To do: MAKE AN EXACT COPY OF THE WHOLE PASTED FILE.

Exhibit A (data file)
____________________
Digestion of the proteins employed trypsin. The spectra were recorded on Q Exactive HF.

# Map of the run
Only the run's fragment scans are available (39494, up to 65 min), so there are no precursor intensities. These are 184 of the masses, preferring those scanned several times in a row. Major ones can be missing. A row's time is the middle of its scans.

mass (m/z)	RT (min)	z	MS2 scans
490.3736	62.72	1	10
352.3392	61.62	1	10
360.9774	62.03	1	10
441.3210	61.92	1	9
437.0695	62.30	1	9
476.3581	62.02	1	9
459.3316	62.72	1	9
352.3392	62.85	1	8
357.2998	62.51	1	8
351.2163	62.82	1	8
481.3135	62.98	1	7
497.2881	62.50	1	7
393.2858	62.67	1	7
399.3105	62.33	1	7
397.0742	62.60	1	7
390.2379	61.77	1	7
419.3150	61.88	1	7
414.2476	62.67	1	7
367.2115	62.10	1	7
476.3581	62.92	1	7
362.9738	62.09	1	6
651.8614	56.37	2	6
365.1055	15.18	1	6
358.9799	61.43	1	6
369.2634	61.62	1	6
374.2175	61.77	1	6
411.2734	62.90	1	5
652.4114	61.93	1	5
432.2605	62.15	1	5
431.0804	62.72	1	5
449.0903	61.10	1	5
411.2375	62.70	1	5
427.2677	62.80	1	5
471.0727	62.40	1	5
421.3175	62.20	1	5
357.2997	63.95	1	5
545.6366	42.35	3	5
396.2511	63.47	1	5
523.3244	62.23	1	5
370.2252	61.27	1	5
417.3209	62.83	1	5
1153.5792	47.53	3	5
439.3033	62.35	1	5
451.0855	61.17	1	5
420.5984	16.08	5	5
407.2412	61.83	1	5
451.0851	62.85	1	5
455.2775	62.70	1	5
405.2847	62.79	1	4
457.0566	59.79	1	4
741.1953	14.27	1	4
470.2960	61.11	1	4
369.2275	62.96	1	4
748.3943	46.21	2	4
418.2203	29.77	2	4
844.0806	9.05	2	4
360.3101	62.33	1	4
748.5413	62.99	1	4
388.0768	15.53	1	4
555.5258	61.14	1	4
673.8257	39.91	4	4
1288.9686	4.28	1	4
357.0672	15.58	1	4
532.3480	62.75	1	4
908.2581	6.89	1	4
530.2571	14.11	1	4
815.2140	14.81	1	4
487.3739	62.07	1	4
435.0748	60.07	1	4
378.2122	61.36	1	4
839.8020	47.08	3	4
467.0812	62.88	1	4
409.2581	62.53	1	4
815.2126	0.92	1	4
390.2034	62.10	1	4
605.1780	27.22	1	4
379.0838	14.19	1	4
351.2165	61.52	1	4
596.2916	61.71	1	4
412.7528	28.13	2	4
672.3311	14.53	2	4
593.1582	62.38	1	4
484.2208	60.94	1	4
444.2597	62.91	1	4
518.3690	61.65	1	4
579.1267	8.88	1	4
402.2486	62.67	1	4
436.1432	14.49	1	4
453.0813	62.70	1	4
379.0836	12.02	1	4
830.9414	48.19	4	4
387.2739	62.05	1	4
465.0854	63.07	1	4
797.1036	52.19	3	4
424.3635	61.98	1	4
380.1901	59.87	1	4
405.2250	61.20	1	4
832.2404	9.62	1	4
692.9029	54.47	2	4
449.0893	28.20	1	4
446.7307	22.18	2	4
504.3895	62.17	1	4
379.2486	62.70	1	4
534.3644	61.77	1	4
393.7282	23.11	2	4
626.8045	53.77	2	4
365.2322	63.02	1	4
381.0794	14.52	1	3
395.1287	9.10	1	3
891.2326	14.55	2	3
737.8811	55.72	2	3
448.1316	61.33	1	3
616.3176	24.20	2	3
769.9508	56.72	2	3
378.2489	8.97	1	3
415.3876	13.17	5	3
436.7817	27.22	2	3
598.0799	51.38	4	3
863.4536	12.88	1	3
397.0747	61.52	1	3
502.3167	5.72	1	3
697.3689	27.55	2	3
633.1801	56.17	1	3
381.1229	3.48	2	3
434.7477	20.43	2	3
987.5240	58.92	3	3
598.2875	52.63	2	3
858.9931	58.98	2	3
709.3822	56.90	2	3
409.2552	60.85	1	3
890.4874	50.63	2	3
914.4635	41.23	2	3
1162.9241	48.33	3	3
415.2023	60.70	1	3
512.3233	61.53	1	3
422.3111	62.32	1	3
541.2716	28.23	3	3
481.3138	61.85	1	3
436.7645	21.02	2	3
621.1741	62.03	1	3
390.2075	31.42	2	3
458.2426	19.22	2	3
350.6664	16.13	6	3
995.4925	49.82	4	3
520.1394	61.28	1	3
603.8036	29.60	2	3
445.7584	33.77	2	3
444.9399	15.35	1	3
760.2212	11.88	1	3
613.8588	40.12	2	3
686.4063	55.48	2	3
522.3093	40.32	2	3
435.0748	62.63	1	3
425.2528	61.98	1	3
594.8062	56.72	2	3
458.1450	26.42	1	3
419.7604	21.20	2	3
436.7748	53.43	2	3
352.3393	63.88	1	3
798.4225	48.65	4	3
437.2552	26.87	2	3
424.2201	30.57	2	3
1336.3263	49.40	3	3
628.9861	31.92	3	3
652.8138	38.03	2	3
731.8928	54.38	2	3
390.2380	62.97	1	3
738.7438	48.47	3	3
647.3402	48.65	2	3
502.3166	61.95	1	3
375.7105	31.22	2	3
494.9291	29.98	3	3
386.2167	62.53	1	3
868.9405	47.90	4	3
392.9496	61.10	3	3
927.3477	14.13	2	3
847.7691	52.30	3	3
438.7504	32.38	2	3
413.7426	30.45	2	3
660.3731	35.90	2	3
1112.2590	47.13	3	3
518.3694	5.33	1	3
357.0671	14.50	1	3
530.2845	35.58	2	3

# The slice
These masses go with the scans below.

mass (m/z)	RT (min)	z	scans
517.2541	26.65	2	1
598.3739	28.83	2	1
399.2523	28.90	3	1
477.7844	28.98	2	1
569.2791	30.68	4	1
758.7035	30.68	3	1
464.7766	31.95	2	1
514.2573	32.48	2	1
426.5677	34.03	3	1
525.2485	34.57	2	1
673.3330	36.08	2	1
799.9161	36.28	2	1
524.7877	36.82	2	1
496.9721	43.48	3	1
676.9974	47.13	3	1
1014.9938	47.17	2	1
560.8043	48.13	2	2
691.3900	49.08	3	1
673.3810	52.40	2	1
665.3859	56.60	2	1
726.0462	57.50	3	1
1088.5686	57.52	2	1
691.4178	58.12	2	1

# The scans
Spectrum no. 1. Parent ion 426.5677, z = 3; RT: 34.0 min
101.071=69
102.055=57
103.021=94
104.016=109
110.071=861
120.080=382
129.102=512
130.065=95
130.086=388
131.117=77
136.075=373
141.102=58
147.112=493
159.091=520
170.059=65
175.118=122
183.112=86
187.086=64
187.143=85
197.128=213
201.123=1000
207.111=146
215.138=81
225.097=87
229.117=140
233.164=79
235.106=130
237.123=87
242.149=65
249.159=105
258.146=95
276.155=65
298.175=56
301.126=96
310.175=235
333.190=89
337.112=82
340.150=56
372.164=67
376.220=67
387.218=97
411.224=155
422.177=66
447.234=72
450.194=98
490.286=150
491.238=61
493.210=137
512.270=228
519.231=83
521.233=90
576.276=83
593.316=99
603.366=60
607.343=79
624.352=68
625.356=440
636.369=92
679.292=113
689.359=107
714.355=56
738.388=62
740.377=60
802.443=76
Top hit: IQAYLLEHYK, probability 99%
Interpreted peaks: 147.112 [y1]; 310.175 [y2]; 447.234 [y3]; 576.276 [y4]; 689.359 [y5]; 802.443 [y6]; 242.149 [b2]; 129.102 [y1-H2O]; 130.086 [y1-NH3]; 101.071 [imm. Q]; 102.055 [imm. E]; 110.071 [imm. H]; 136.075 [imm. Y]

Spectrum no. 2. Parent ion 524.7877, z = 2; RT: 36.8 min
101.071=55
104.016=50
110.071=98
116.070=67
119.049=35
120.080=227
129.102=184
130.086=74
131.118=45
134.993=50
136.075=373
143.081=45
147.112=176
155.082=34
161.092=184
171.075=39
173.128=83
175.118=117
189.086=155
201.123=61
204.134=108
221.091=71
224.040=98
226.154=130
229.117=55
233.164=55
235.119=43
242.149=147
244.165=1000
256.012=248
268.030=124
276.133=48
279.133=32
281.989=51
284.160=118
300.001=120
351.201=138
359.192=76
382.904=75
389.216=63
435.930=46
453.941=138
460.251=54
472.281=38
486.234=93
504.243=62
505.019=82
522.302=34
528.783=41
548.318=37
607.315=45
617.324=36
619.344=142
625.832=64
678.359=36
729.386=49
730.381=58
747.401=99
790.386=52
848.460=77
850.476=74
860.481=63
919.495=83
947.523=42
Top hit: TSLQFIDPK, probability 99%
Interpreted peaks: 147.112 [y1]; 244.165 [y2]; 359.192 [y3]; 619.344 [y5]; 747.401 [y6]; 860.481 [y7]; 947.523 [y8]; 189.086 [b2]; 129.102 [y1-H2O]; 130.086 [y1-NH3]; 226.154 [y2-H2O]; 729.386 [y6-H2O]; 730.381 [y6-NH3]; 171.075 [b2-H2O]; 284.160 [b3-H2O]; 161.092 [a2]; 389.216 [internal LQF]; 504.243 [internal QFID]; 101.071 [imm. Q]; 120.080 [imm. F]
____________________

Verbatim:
Digestion of the proteins employed trypsin. The spectra were recorded on Q Exactive HF.

# Map of the run
Only the run's fragment scans are available (39494, up to 65 min), so there are no precursor intensities. These are 184 of the masses, preferring those scanned several times in a row. Major ones can be missing. A row's time is the middle of its scans.

mass (m/z)	RT (min)	z	MS2 scans
490.3736	62.72	1	10
352.3392	61.62	1	10
360.9774	62.03	1	10
441.3210	61.92	1	9
437.0695	62.30	1	9
476.3581	62.02	1	9
459.3316	62.72	1	9
352.3392	62.85	1	8
357.2998	62.51	1	8
351.2163	62.82	1	8
481.3135	62.98	1	7
497.2881	62.50	1	7
393.2858	62.67	1	7
399.3105	62.33	1	7
397.0742	62.60	1	7
390.2379	61.77	1	7
419.3150	61.88	1	7
414.2476	62.67	1	7
367.2115	62.10	1	7
476.3581	62.92	1	7
362.9738	62.09	1	6
651.8614	56.37	2	6
365.1055	15.18	1	6
358.9799	61.43	1	6
369.2634	61.62	1	6
374.2175	61.77	1	6
411.2734	62.90	1	5
652.4114	61.93	1	5
432.2605	62.15	1	5
431.0804	62.72	1	5
449.0903	61.10	1	5
411.2375	62.70	1	5
427.2677	62.80	1	5
471.0727	62.40	1	5
421.3175	62.20	1	5
357.2997	63.95	1	5
545.6366	42.35	3	5
396.2511	63.47	1	5
523.3244	62.23	1	5
370.2252	61.27	1	5
417.3209	62.83	1	5
1153.5792	47.53	3	5
439.3033	62.35	1	5
451.0855	61.17	1	5
420.5984	16.08	5	5
407.2412	61.83	1	5
451.0851	62.85	1	5
455.2775	62.70	1	5
405.2847	62.79	1	4
457.0566	59.79	1	4
741.1953	14.27	1	4
470.2960	61.11	1	4
369.2275	62.96	1	4
748.3943	46.21	2	4
418.2203	29.77	2	4
844.0806	9.05	2	4
360.3101	62.33	1	4
748.5413	62.99	1	4
388.0768	15.53	1	4
555.5258	61.14	1	4
673.8257	39.91	4	4
1288.9686	4.28	1	4
357.0672	15.58	1	4
532.3480	62.75	1	4
908.2581	6.89	1	4
530.2571	14.11	1	4
815.2140	14.81	1	4
487.3739	62.07	1	4
435.0748	60.07	1	4
378.2122	61.36	1	4
839.8020	47.08	3	4
467.0812	62.88	1	4
409.2581	62.53	1	4
815.2126	0.92	1	4
390.2034	62.10	1	4
605.1780	27.22	1	4
379.0838	14.19	1	4
351.2165	61.52	1	4
596.2916	61.71	1	4
412.7528	28.13	2	4
672.3311	14.53	2	4
593.1582	62.38	1	4
484.2208	60.94	1	4
444.2597	62.91	1	4
518.3690	61.65	1	4
579.1267	8.88	1	4
402.2486	62.67	1	4
436.1432	14.49	1	4
453.0813	62.70	1	4
379.0836	12.02	1	4
830.9414	48.19	4	4
387.2739	62.05	1	4
465.0854	63.07	1	4
797.1036	52.19	3	4
424.3635	61.98	1	4
380.1901	59.87	1	4
405.2250	61.20	1	4
832.2404	9.62	1	4
692.9029	54.47	2	4
449.0893	28.20	1	4
446.7307	22.18	2	4
504.3895	62.17	1	4
379.2486	62.70	1	4
534.3644	61.77	1	4
393.7282	23.11	2	4
626.8045	53.77	2	4
365.2322	63.02	1	4
381.0794	14.52	1	3
395.1287	9.10	1	3
891.2326	14.55	2	3
737.8811	55.72	2	3
448.1316	61.33	1	3
616.3176	24.20	2	3
769.9508	56.72	2	3
378.2489	8.97	1	3
415.3876	13.17	5	3
436.7817	27.22	2	3
598.0799	51.38	4	3
863.4536	12.88	1	3
397.0747	61.52	1	3
502.3167	5.72	1	3
697.3689	27.55	2	3
633.1801	56.17	1	3
381.1229	3.48	2	3
434.7477	20.43	2	3
987.5240	58.92	3	3
598.2875	52.63	2	3
858.9931	58.98	2	3
709.3822	56.90	2	3
409.2552	60.85	1	3
890.4874	50.63	2	3
914.4635	41.23	2	3
1162.9241	48.33	3	3
415.2023	60.70	1	3
512.3233	61.53	1	3
422.3111	62.32	1	3
541.2716	28.23	3	3
481.3138	61.85	1	3
436.7645	21.02	2	3
621.1741	62.03	1	3
390.2075	31.42	2	3
458.2426	19.22	2	3
350.6664	16.13	6	3
995.4925	49.82	4	3
520.1394	61.28	1	3
603.8036	29.60	2	3
445.7584	33.77	2	3
444.9399	15.35	1	3
760.2212	11.88	1	3
613.8588	40.12	2	3
686.4063	55.48	2	3
522.3093	40.32	2	3
435.0748	62.63	1	3
425.2528	61.98	1	3
594.8062	56.72	2	3
458.1450	26.42	1	3
419.7604	21.20	2	3
436.7748	53.43	2	3
352.3393	63.88	1	3
798.4225	48.65	4	3
437.2552	26.87	2	3
424.2201	30.57	2	3
1336.3263	49.40	3	3
628.9861	31.92	3	3
652.8138	38.03	2	3
731.8928	54.38	2	3
390.2380	62.97	1	3
738.7438	48.47	3	3
647.3402	48.65	2	3
502.3166	61.95	1	3
375.7105	31.22	2	3
494.9291	29.98	3	3
386.2167	62.53	1	3
868.9405	47.90	4	3
392.9496	61.10	3	3
927.3477	14.13	2	3
847.7691	52.30	3	3
438.7504	32.38	2	3
413.7426	30.45	2	3
660.3731	35.90	2	3
1112.2590	47.13	3	3
518.3694	5.33	1	3
357.0671	14.50	1	3
530.2845	35.58	2	3

# The slice
These masses go with the scans below.

mass (m/z)	RT (min)	z	scans
517.2541	26.65	2	1
598.3739	28.83	2	1
399.2523	28.90	3	1
477.7844	28.98	2	1
569.2791	30.68	4	1
758.7035	30.68	3	1
464.7766	31.95	2	1
514.2573	32.48	2	1
426.5677	34.03	3	1
525.2485	34.57	2	1
673.3330	36.08	2	1
799.9161	36.28	2	1
524.7877	36.82	2	1
496.9721	43.48	3	1
676.9974	47.13	3	1
1014.9938	47.17	2	1
560.8043	48.13	2	2
691.3900	49.08	3	1
673.3810	52.40	2	1
665.3859	56.60	2	1
726.0462	57.50	3	1
1088.5686	57.52	2	1
691.4178	58.12	2	1

# The scans
Spectrum no. 1. Parent ion 426.5677, z = 3; RT: 34.0 min
101.071=69
102.055=57
103.021=94
104.016=109
110.071=861
120.080=382
129.102=512
130.065=95
130.086=388
131.117=77
136.075=373
141.102=58
147.112=493
159.091=520
170.059=65
175.118=122
183.112=86
187.086=64
187.143=85
197.128=213
201.123=1000
207.111=146
215.138=81
225.097=87
229.117=140
233.164=79
235.106=130
237.123=87
242.149=65
249.159=105
258.146=95
276.155=65
298.175=56
301.126=96
310.175=235
333.190=89
337.112=82
340.150=56
372.164=67
376.220=67
387.218=97
411.224=155
422.177=66
447.234=72
450.194=98
490.286=150
491.238=61
493.210=137
512.270=228
519.231=83
521.233=90
576.276=83
593.316=99
603.366=60
607.343=79
624.352=68
625.356=440
636.369=92
679.292=113
689.359=107
714.355=56
738.388=62
740.377=60
802.443=76
Top hit: IQAYLLEHYK, probability 99%
Interpreted peaks: 147.112 [y1]; 310.175 [y2]; 447.234 [y3]; 576.276 [y4]; 689.359 [y5]; 802.443 [y6]; 242.149 [b2]; 129.102 [y1-H2O]; 130.086 [y1-NH3]; 101.071 [imm. Q]; 102.055 [imm. E]; 110.071 [imm. H]; 136.075 [imm. Y]

Spectrum no. 2. Parent ion 524.7877, z = 2; RT: 36.8 min
101.071=55
104.016=50
110.071=98
116.070=67
119.049=35
120.080=227
129.102=184
130.086=74
131.118=45
134.993=50
136.075=373
143.081=45
147.112=176
155.082=34
161.092=184
171.075=39
173.128=83
175.118=117
189.086=155
201.123=61
204.134=108
221.091=71
224.040=98
226.154=130
229.117=55
233.164=55
235.119=43
242.149=147
244.165=1000
256.012=248
268.030=124
276.133=48
279.133=32
281.989=51
284.160=118
300.001=120
351.201=138
359.192=76
382.904=75
389.216=63
435.930=46
453.941=138
460.251=54
472.281=38
486.234=93
504.243=62
505.019=82
522.302=34
528.783=41
548.318=37
607.315=45
617.324=36
619.344=142
625.832=64
678.359=36
729.386=49
730.381=58
747.401=99
790.386=52
848.460=77
850.476=74
860.481=63
919.495=83
947.523=42
Top hit: TSLQFIDPK, probability 99%
Interpreted peaks: 147.112 [y1]; 244.165 [y2]; 359.192 [y3]; 619.344 [y5]; 747.401 [y6]; 860.481 [y7]; 947.523 [y8]; 189.086 [b2]; 129.102 [y1-H2O]; 130.086 [y1-NH3]; 226.154 [y2-H2O]; 729.386 [y6-H2O]; 730.381 [y6-NH3]; 171.075 [b2-H2O]; 284.160 [b3-H2O]; 161.092 [a2]; 389.216 [internal LQF]; 504.243 [internal QFID]; 101.071 [imm. Q]; 120.080 [imm. F]